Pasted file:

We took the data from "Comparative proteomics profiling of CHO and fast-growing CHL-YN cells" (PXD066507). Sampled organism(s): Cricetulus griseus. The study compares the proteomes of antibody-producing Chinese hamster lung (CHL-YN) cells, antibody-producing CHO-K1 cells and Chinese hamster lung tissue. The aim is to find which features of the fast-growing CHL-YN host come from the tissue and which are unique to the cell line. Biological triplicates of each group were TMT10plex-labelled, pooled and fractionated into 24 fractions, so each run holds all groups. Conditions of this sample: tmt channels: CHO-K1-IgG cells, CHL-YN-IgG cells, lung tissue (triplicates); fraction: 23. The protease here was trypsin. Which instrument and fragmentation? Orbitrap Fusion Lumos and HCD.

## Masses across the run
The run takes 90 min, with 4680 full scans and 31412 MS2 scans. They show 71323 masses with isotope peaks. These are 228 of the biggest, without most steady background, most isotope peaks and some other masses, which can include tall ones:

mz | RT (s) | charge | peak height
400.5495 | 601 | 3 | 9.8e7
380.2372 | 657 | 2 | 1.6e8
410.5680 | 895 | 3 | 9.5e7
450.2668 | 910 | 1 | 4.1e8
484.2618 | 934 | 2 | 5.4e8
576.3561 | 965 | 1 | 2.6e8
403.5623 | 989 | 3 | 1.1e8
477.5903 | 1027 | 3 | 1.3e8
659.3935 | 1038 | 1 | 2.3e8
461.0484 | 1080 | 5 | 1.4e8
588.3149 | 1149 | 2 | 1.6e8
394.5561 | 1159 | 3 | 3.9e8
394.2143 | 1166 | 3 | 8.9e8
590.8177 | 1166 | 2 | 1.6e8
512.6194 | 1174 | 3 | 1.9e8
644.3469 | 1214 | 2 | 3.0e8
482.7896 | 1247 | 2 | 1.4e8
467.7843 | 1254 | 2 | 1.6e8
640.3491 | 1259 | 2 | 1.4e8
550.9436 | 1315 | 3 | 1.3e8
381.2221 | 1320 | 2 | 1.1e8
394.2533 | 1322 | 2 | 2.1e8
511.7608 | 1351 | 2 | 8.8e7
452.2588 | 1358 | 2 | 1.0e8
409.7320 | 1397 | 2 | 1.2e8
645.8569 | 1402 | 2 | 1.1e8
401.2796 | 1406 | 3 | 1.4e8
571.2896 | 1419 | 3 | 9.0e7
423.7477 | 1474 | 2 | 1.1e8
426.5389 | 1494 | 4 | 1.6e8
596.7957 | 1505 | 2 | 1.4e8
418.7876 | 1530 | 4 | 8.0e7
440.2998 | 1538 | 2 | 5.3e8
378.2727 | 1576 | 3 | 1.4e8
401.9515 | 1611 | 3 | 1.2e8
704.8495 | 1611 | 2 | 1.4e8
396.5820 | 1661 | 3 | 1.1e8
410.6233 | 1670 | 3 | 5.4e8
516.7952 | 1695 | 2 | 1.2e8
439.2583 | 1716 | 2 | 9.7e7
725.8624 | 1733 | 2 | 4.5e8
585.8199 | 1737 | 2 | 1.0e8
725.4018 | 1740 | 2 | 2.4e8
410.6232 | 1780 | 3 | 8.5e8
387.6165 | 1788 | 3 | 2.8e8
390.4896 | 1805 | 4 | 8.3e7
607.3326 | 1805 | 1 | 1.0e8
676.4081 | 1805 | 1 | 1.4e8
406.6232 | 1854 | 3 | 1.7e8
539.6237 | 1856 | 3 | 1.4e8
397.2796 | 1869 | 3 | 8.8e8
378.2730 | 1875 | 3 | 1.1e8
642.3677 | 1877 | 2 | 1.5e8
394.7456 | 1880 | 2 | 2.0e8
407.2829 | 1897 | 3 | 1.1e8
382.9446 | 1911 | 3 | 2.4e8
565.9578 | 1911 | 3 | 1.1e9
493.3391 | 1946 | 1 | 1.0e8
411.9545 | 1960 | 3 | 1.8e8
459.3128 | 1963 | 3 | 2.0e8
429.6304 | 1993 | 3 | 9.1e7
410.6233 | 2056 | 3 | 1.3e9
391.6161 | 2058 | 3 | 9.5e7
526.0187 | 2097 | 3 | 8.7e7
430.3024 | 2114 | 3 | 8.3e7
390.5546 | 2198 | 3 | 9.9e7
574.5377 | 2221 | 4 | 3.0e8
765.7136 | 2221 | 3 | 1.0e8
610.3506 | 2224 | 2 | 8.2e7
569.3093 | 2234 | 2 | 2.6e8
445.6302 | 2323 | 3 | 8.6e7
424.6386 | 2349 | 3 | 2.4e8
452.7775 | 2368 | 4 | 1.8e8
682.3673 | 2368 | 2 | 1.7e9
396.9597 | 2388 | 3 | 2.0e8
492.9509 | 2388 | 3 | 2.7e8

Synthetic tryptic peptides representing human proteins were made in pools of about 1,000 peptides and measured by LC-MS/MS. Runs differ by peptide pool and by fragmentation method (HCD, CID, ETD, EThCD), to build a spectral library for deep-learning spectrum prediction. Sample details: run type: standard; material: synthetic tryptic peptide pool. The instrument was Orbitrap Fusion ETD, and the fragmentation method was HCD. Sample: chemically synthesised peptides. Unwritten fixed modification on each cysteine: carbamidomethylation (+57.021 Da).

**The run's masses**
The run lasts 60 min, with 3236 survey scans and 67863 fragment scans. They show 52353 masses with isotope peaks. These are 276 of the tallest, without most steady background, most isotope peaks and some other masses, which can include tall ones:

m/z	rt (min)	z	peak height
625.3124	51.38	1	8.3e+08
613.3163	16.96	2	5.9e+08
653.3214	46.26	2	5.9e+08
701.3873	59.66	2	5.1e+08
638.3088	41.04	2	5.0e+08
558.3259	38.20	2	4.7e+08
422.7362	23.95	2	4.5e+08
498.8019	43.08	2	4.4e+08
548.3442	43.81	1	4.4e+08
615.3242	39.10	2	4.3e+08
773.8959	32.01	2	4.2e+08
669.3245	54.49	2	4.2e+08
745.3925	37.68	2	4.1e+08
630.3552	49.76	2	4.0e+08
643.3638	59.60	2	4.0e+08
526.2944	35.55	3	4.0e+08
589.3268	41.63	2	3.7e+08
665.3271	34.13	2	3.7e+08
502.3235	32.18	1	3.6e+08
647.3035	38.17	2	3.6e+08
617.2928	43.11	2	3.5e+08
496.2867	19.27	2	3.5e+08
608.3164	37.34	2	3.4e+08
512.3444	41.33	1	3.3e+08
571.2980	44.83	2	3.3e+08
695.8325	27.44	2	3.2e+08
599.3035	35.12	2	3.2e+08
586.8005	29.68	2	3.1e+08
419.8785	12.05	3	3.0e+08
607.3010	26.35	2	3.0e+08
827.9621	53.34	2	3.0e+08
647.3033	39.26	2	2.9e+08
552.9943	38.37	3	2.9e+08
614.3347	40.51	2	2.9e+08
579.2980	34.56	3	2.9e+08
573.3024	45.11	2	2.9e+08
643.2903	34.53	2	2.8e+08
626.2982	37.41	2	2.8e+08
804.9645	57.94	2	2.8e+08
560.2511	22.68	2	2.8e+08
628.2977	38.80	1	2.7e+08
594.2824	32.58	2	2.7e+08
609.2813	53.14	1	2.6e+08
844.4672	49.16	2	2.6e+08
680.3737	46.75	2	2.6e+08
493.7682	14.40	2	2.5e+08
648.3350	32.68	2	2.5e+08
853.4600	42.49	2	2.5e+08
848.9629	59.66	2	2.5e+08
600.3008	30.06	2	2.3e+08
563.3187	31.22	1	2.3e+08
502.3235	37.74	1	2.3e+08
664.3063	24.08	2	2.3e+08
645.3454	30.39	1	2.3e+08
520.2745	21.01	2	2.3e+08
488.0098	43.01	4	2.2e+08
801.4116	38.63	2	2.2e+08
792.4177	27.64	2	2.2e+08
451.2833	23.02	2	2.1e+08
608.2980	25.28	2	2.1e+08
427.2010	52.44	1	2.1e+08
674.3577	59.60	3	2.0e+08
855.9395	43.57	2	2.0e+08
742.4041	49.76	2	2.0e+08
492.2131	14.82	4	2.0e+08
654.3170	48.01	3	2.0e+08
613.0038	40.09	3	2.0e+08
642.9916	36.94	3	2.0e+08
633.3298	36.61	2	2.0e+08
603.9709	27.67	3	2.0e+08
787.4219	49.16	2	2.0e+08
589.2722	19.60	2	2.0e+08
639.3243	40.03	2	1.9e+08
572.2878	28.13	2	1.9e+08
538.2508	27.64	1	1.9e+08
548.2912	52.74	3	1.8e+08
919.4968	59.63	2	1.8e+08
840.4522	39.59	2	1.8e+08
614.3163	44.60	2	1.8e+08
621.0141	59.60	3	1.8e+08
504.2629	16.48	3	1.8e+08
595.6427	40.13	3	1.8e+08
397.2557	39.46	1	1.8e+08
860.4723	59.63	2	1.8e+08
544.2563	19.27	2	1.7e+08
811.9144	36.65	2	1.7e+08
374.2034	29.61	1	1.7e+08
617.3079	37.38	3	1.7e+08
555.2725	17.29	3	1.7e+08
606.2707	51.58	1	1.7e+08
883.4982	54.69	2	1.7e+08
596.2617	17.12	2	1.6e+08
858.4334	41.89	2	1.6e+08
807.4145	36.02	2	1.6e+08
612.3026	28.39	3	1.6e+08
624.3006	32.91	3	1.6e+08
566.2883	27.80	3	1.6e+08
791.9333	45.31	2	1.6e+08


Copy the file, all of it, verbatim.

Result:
We took the data from "Comparative proteomics profiling of CHO and fast-growing CHL-YN cells" (PXD066507). Sampled organism(s): Cricetulus griseus. The study compares the proteomes of antibody-producing Chinese hamster lung (CHL-YN) cells, antibody-producing CHO-K1 cells and Chinese hamster lung tissue. The aim is to find which features of the fast-growing CHL-YN host come from the tissue and which are unique to the cell line. Biological triplicates of each group were TMT10plex-labelled, pooled and fractionated into 24 fractions, so each run holds all groups. Conditions of this sample: tmt channels: CHO-K1-IgG cells, CHL-YN-IgG cells, lung tissue (triplicates); fraction: 23. The protease here was trypsin. Which instrument and fragmentation? Orbitrap Fusion Lumos and HCD.

## Masses across the run
The run takes 90 min, with 4680 full scans and 31412 MS2 scans. They show 71323 masses with isotope peaks. These are 228 of the biggest, without most steady background, most isotope peaks and some other masses, which can include tall ones:

mz | RT (s) | charge | peak height
400.5495 | 601 | 3 | 9.8e7
380.2372 | 657 | 2 | 1.6e8
410.5680 | 895 | 3 | 9.5e7
450.2668 | 910 | 1 | 4.1e8
484.2618 | 934 | 2 | 5.4e8
576.3561 | 965 | 1 | 2.6e8
403.5623 | 989 | 3 | 1.1e8
477.5903 | 1027 | 3 | 1.3e8
659.3935 | 1038 | 1 | 2.3e8
461.0484 | 1080 | 5 | 1.4e8
588.3149 | 1149 | 2 | 1.6e8
394.5561 | 1159 | 3 | 3.9e8
394.2143 | 1166 | 3 | 8.9e8
590.8177 | 1166 | 2 | 1.6e8
512.6194 | 1174 | 3 | 1.9e8
644.3469 | 1214 | 2 | 3.0e8
482.7896 | 1247 | 2 | 1.4e8
467.7843 | 1254 | 2 | 1.6e8
640.3491 | 1259 | 2 | 1.4e8
550.9436 | 1315 | 3 | 1.3e8
381.2221 | 1320 | 2 | 1.1e8
394.2533 | 1322 | 2 | 2.1e8
511.7608 | 1351 | 2 | 8.8e7
452.2588 | 1358 | 2 | 1.0e8
409.7320 | 1397 | 2 | 1.2e8
645.8569 | 1402 | 2 | 1.1e8
401.2796 | 1406 | 3 | 1.4e8
571.2896 | 1419 | 3 | 9.0e7
423.7477 | 1474 | 2 | 1.1e8
426.5389 | 1494 | 4 | 1.6e8
596.7957 | 1505 | 2 | 1.4e8
418.7876 | 1530 | 4 | 8.0e7
440.2998 | 1538 | 2 | 5.3e8
378.2727 | 1576 | 3 | 1.4e8
401.9515 | 1611 | 3 | 1.2e8
704.8495 | 1611 | 2 | 1.4e8
396.5820 | 1661 | 3 | 1.1e8
410.6233 | 1670 | 3 | 5.4e8
516.7952 | 1695 | 2 | 1.2e8
439.2583 | 1716 | 2 | 9.7e7
725.8624 | 1733 | 2 | 4.5e8
585.8199 | 1737 | 2 | 1.0e8
725.4018 | 1740 | 2 | 2.4e8
410.6232 | 1780 | 3 | 8.5e8
387.6165 | 1788 | 3 | 2.8e8
390.4896 | 1805 | 4 | 8.3e7
607.3326 | 1805 | 1 | 1.0e8
676.4081 | 1805 | 1 | 1.4e8
406.6232 | 1854 | 3 | 1.7e8
539.6237 | 1856 | 3 | 1.4e8
397.2796 | 1869 | 3 | 8.8e8
378.2730 | 1875 | 3 | 1.1e8
642.3677 | 1877 | 2 | 1.5e8
394.7456 | 1880 | 2 | 2.0e8
407.2829 | 1897 | 3 | 1.1e8
382.9446 | 1911 | 3 | 2.4e8
565.9578 | 1911 | 3 | 1.1e9
493.3391 | 1946 | 1 | 1.0e8
411.9545 | 1960 | 3 | 1.8e8
459.3128 | 1963 | 3 | 2.0e8
429.6304 | 1993 | 3 | 9.1e7
410.6233 | 2056 | 3 | 1.3e9
391.6161 | 2058 | 3 | 9.5e7
526.0187 | 2097 | 3 | 8.7e7
430.3024 | 2114 | 3 | 8.3e7
390.5546 | 2198 | 3 | 9.9e7
574.5377 | 2221 | 4 | 3.0e8
765.7136 | 2221 | 3 | 1.0e8
610.3506 | 2224 | 2 | 8.2e7
569.3093 | 2234 | 2 | 2.6e8
445.6302 | 2323 | 3 | 8.6e7
424.6386 | 2349 | 3 | 2.4e8
452.7775 | 2368 | 4 | 1.8e8
682.3673 | 2368 | 2 | 1.7e9
396.9597 | 2388 | 3 | 2.0e8
492.9509 | 2388 | 3 | 2.7e8

Synthetic tryptic peptides representing human proteins were made in pools of about 1,000 peptides and measured by LC-MS/MS. Runs differ by peptide pool and by fragmentation method (HCD, CID, ETD, EThCD), to build a spectral library for deep-learning spectrum prediction. Sample details: run type: standard; material: synthetic tryptic peptide pool. The instrument was Orbitrap Fusion ETD, and the fragmentation method was HCD. Sample: chemically synthesised peptides. Unwritten fixed modification on each cysteine: carbamidomethylation (+57.021 Da).

**The run's masses**
The run lasts 60 min, with 3236 survey scans and 67863 fragment scans. They show 52353 masses with isotope peaks. These are 276 of the tallest, without most steady background, most isotope peaks and some other masses, which can include tall ones:

m/z	rt (min)	z	peak height
625.3124	51.38	1	8.3e+08
613.3163	16.96	2	5.9e+08
653.3214	46.26	2	5.9e+08
701.3873	59.66	2	5.1e+08
638.3088	41.04	2	5.0e+08
558.3259	38.20	2	4.7e+08
422.7362	23.95	2	4.5e+08
498.8019	43.08	2	4.4e+08
548.3442	43.81	1	4.4e+08
615.3242	39.10	2	4.3e+08
773.8959	32.01	2	4.2e+08
669.3245	54.49	2	4.2e+08
745.3925	37.68	2	4.1e+08
630.3552	49.76	2	4.0e+08
643.3638	59.60	2	4.0e+08
526.2944	35.55	3	4.0e+08
589.3268	41.63	2	3.7e+08
665.3271	34.13	2	3.7e+08
502.3235	32.18	1	3.6e+08
647.3035	38.17	2	3.6e+08
617.2928	43.11	2	3.5e+08
496.2867	19.27	2	3.5e+08
608.3164	37.34	2	3.4e+08
512.3444	41.33	1	3.3e+08
571.2980	44.83	2	3.3e+08
695.8325	27.44	2	3.2e+08
599.3035	35.12	2	3.2e+08
586.8005	29.68	2	3.1e+08
419.8785	12.05	3	3.0e+08
607.3010	26.35	2	3.0e+08
827.9621	53.34	2	3.0e+08
647.3033	39.26	2	2.9e+08
552.9943	38.37	3	2.9e+08
614.3347	40.51	2	2.9e+08
579.2980	34.56	3	2.9e+08
573.3024	45.11	2	2.9e+08
643.2903	34.53	2	2.8e+08
626.2982	37.41	2	2.8e+08
804.9645	57.94	2	2.8e+08
560.2511	22.68	2	2.8e+08
628.2977	38.80	1	2.7e+08
594.2824	32.58	2	2.7e+08
609.2813	53.14	1	2.6e+08
844.4672	49.16	2	2.6e+08
680.3737	46.75	2	2.6e+08
493.7682	14.40	2	2.5e+08
648.3350	32.68	2	2.5e+08
853.4600	42.49	2	2.5e+08
848.9629	59.66	2	2.5e+08
600.3008	30.06	2	2.3e+08
563.3187	31.22	1	2.3e+08
502.3235	37.74	1	2.3e+08
664.3063	24.08	2	2.3e+08
645.3454	30.39	1	2.3e+08
520.2745	21.01	2	2.3e+08
488.0098	43.01	4	2.2e+08
801.4116	38.63	2	2.2e+08
792.4177	27.64	2	2.2e+08
451.2833	23.02	2	2.1e+08
608.2980	25.28	2	2.1e+08
427.2010	52.44	1	2.1e+08
674.3577	59.60	3	2.0e+08
855.9395	43.57	2	2.0e+08
742.4041	49.76	2	2.0e+08
492.2131	14.82	4	2.0e+08
654.3170	48.01	3	2.0e+08
613.0038	40.09	3	2.0e+08
642.9916	36.94	3	2.0e+08
633.3298	36.61	2	2.0e+08
603.9709	27.67	3	2.0e+08
787.4219	49.16	2	2.0e+08
589.2722	19.60	2	2.0e+08
639.3243	40.03	2	1.9e+08
572.2878	28.13	2	1.9e+08
538.2508	27.64	1	1.9e+08
548.2912	52.74	3	1.8e+08
919.4968	59.63	2	1.8e+08
840.4522	39.59	2	1.8e+08
614.3163	44.60	2	1.8e+08
621.0141	59.60	3	1.8e+08
504.2629	16.48	3	1.8e+08
595.6427	40.13	3	1.8e+08
397.2557	39.46	1	1.8e+08
860.4723	59.63	2	1.8e+08
544.2563	19.27	2	1.7e+08
811.9144	36.65	2	1.7e+08
374.2034	29.61	1	1.7e+08
617.3079	37.38	3	1.7e+08
555.2725	17.29	3	1.7e+08
606.2707	51.58	1	1.7e+08
883.4982	54.69	2	1.7e+08
596.2617	17.12	2	1.6e+08
858.4334	41.89	2	1.6e+08
807.4145	36.02	2	1.6e+08
612.3026	28.39	3	1.6e+08
624.3006	32.91	3	1.6e+08
566.2883	27.80	3	1.6e+08
791.9333	45.31	2	1.6e+08